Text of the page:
US trucking sector
In 2017, trucks hauled ~10.8 billion tons of freight, representing ~70.2% of all the domestic freight tonnage in the United States. Last year, the US trucking industry generated $700.1 billion in annual revenue, which was 79.3% of the country’s freight bill. The trucking industry, a vital part of the overall supply chain, is highly fragmented in the United States.
Several companies operate in all subsectors of the industry. The subsectors are truckload, less-than-truckload, freight brokerage, warehousing, dedicated, contract logistics, ocean freight, and air freight. The companies operating in most of the transportation and logistics subsectors are XPO Logistics (XPO), J.B. Hunt Transport Services (JBHT), Schneider National (SNDR), and Knight-Swift Transportation (KNX).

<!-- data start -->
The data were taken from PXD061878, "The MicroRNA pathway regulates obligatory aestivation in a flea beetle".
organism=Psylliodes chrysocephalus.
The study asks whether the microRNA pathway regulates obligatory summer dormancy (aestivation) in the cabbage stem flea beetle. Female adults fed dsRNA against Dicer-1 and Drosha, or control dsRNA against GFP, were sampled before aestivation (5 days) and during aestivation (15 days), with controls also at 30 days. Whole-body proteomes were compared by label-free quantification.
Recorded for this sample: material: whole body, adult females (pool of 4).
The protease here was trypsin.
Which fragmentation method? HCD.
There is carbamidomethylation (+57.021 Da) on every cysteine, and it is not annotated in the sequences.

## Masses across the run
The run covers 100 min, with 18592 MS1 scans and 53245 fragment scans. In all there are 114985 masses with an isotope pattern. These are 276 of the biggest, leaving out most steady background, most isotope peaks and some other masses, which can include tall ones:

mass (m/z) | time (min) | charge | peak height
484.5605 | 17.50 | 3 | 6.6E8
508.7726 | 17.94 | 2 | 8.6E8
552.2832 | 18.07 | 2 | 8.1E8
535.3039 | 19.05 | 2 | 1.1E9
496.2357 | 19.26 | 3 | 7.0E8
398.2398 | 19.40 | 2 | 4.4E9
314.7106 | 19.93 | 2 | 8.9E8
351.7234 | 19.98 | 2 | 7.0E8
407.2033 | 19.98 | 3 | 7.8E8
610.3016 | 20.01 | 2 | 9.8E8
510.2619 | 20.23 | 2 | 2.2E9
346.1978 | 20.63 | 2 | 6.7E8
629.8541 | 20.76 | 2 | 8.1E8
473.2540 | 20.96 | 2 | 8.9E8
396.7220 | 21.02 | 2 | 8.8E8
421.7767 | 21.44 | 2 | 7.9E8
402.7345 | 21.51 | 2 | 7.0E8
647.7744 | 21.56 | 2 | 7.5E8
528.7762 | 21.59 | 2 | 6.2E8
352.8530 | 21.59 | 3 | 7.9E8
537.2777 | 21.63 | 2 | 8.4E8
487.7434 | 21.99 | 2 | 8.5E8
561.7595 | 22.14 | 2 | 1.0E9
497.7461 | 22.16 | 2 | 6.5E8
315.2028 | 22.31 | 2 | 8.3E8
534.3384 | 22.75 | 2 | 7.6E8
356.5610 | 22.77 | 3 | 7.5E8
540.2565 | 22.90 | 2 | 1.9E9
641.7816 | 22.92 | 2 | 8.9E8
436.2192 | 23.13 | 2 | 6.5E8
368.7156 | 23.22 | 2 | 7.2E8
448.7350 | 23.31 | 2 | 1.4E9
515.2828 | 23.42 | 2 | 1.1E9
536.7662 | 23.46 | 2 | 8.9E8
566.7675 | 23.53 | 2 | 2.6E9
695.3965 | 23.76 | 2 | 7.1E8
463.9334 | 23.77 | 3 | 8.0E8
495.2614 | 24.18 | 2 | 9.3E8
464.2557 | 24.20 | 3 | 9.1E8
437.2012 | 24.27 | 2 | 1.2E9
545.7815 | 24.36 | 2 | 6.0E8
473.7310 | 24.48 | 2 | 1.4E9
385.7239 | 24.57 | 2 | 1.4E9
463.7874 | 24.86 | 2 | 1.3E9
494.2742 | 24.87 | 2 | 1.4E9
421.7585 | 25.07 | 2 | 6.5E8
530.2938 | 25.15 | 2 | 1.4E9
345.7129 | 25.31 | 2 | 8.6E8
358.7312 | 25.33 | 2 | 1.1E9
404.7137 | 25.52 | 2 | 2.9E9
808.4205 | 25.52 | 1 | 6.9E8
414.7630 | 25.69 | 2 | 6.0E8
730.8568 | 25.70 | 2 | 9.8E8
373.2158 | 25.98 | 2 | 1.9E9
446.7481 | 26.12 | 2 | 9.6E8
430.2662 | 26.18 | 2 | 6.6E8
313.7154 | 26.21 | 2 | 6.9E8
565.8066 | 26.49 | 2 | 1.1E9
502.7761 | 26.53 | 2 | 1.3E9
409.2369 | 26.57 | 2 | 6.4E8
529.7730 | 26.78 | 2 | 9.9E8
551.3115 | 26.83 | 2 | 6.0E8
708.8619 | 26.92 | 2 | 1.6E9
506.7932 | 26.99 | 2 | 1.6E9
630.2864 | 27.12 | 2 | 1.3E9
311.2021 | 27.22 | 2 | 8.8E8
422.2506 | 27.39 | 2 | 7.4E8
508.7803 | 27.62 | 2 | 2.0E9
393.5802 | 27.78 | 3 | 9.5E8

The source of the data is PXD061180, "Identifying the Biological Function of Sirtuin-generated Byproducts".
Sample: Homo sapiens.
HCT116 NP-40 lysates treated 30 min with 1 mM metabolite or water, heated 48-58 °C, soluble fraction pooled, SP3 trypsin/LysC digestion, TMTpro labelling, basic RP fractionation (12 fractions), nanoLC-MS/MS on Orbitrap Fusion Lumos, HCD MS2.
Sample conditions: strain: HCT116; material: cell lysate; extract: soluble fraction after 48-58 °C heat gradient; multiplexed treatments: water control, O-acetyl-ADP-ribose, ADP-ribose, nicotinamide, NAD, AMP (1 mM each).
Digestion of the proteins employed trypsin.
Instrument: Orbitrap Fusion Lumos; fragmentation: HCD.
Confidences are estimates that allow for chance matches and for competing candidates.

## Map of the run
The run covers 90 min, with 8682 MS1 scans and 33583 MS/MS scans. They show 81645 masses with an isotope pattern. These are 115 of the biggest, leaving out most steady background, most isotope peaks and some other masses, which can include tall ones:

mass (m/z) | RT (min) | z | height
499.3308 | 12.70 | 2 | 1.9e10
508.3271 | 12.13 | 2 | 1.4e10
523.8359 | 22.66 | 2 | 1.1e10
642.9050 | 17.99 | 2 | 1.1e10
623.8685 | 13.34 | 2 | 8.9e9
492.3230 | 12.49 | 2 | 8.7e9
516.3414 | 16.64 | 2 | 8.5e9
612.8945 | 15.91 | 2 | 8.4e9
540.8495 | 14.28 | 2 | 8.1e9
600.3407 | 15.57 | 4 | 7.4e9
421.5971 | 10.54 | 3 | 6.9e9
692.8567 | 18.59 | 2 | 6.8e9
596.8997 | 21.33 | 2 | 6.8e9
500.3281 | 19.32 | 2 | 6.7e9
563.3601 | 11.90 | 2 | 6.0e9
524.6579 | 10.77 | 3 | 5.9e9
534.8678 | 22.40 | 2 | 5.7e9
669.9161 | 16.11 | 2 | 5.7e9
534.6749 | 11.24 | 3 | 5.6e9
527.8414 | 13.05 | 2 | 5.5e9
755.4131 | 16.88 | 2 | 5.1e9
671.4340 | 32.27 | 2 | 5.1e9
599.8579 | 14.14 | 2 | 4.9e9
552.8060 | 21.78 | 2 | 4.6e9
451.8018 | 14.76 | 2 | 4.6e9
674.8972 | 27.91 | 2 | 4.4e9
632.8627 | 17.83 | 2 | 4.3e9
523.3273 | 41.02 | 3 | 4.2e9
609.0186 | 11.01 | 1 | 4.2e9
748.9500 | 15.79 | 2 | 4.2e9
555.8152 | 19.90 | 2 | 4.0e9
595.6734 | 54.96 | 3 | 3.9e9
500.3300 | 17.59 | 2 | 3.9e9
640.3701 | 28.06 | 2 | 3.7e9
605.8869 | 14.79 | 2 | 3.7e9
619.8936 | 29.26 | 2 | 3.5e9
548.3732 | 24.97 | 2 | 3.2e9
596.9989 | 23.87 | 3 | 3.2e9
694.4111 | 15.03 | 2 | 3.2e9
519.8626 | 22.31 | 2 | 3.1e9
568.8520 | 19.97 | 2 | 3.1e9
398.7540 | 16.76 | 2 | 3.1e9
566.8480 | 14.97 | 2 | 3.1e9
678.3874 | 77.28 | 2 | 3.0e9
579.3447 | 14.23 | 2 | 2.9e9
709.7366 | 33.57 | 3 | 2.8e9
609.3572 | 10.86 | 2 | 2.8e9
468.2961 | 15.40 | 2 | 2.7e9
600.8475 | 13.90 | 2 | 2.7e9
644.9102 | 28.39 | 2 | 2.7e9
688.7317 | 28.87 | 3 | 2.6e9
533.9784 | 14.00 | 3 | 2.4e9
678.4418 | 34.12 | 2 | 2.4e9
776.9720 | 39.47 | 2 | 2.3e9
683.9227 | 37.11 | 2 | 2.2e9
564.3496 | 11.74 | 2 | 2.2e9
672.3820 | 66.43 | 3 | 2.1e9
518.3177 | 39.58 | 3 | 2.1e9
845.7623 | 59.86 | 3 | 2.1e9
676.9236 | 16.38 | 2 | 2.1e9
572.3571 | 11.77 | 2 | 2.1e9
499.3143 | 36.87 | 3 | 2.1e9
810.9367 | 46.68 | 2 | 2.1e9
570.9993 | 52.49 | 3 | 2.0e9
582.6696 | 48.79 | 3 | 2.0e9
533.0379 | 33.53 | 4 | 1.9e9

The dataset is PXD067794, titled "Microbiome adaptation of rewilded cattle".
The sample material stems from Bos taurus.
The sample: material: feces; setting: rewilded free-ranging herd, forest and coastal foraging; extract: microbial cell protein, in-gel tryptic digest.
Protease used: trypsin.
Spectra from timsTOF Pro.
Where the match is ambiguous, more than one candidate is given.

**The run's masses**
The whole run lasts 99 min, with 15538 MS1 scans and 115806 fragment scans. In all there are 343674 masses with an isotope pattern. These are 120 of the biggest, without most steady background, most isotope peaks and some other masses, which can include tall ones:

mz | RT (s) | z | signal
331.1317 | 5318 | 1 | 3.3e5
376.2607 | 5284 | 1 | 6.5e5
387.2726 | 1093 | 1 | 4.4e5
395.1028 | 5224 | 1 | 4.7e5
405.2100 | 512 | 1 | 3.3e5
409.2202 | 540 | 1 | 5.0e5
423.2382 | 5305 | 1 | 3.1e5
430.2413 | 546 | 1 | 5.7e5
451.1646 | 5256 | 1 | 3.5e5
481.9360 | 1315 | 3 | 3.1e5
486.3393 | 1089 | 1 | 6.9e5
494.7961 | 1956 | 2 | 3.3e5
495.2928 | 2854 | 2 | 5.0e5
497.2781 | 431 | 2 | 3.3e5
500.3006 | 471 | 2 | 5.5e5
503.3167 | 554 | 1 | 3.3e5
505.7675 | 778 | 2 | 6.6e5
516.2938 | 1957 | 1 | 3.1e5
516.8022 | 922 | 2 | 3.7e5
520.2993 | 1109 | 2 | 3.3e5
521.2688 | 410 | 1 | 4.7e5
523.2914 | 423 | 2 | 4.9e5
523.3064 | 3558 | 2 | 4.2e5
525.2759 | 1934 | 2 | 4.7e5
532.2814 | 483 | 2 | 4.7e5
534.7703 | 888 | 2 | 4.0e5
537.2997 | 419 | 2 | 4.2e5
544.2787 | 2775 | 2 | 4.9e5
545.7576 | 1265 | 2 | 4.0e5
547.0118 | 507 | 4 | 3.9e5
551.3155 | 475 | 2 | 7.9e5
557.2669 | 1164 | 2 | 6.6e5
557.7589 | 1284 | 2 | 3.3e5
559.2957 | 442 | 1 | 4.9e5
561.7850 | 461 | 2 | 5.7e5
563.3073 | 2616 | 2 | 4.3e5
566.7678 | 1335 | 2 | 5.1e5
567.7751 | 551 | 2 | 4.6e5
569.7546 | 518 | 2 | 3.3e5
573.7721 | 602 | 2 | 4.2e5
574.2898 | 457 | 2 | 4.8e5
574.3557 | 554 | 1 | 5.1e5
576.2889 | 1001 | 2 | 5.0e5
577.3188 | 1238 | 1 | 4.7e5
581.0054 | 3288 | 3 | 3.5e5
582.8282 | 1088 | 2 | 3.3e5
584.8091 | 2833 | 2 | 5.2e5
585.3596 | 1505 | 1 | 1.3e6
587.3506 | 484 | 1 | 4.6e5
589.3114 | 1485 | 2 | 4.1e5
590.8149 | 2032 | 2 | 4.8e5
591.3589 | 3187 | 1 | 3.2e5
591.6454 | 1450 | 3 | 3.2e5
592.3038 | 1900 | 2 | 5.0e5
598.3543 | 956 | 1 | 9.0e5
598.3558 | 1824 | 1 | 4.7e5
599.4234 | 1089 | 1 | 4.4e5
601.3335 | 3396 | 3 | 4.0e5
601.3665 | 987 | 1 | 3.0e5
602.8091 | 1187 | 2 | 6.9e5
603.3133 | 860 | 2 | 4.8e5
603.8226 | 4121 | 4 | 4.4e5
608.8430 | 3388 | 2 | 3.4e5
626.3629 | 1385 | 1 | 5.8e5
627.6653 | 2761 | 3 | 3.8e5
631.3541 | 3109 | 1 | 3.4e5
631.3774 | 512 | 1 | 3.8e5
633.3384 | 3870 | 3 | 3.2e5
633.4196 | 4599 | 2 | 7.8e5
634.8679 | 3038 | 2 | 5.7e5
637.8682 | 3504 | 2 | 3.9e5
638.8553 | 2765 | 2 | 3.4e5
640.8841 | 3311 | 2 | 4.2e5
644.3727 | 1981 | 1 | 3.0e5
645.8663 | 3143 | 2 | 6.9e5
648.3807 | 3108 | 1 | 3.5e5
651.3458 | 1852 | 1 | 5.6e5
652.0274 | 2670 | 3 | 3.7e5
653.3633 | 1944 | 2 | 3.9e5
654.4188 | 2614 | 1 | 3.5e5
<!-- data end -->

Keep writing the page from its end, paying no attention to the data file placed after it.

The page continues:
Trucking companies’ stock performances
Road transportation companies witnessed a steady rise in spot and contract rates for truckload as well as less-than-truckload services in 2018. Higher freight volumes and pricing gains boosted their top and bottom lines in the first half of 2018. But has it reflected in their stock prices? Let’s look at their year-to-date returns as of September 4.
- XPO Logistics (XPO): 15%
- J.B. Hunt Transport Services (JBHT): 3%
- Schneider National (SNDR): -7%
- Knight-Swift Transportation (KNX): -23%
- Landstar System (LSTR): 13%
- Ryder System (R): -11%
- Werner Enterprises (WERN): -6%
The SPDR S&P Transportation ETF (XTN), which has a 24.4% weight in major trucking companies, has returned ~4% since January 2018.
In this series on major US truckload companies, we’ll do a comparative analysis of their second-quarter results. We’ll compare their income statements, cash flows, and leverages. We’ll also look at analysts’ opinions of these companies after their second-quarter results. Finally, we’ll do a comparative valuation after their second-quarter earnings.
Let’s start with their second-quarter revenues.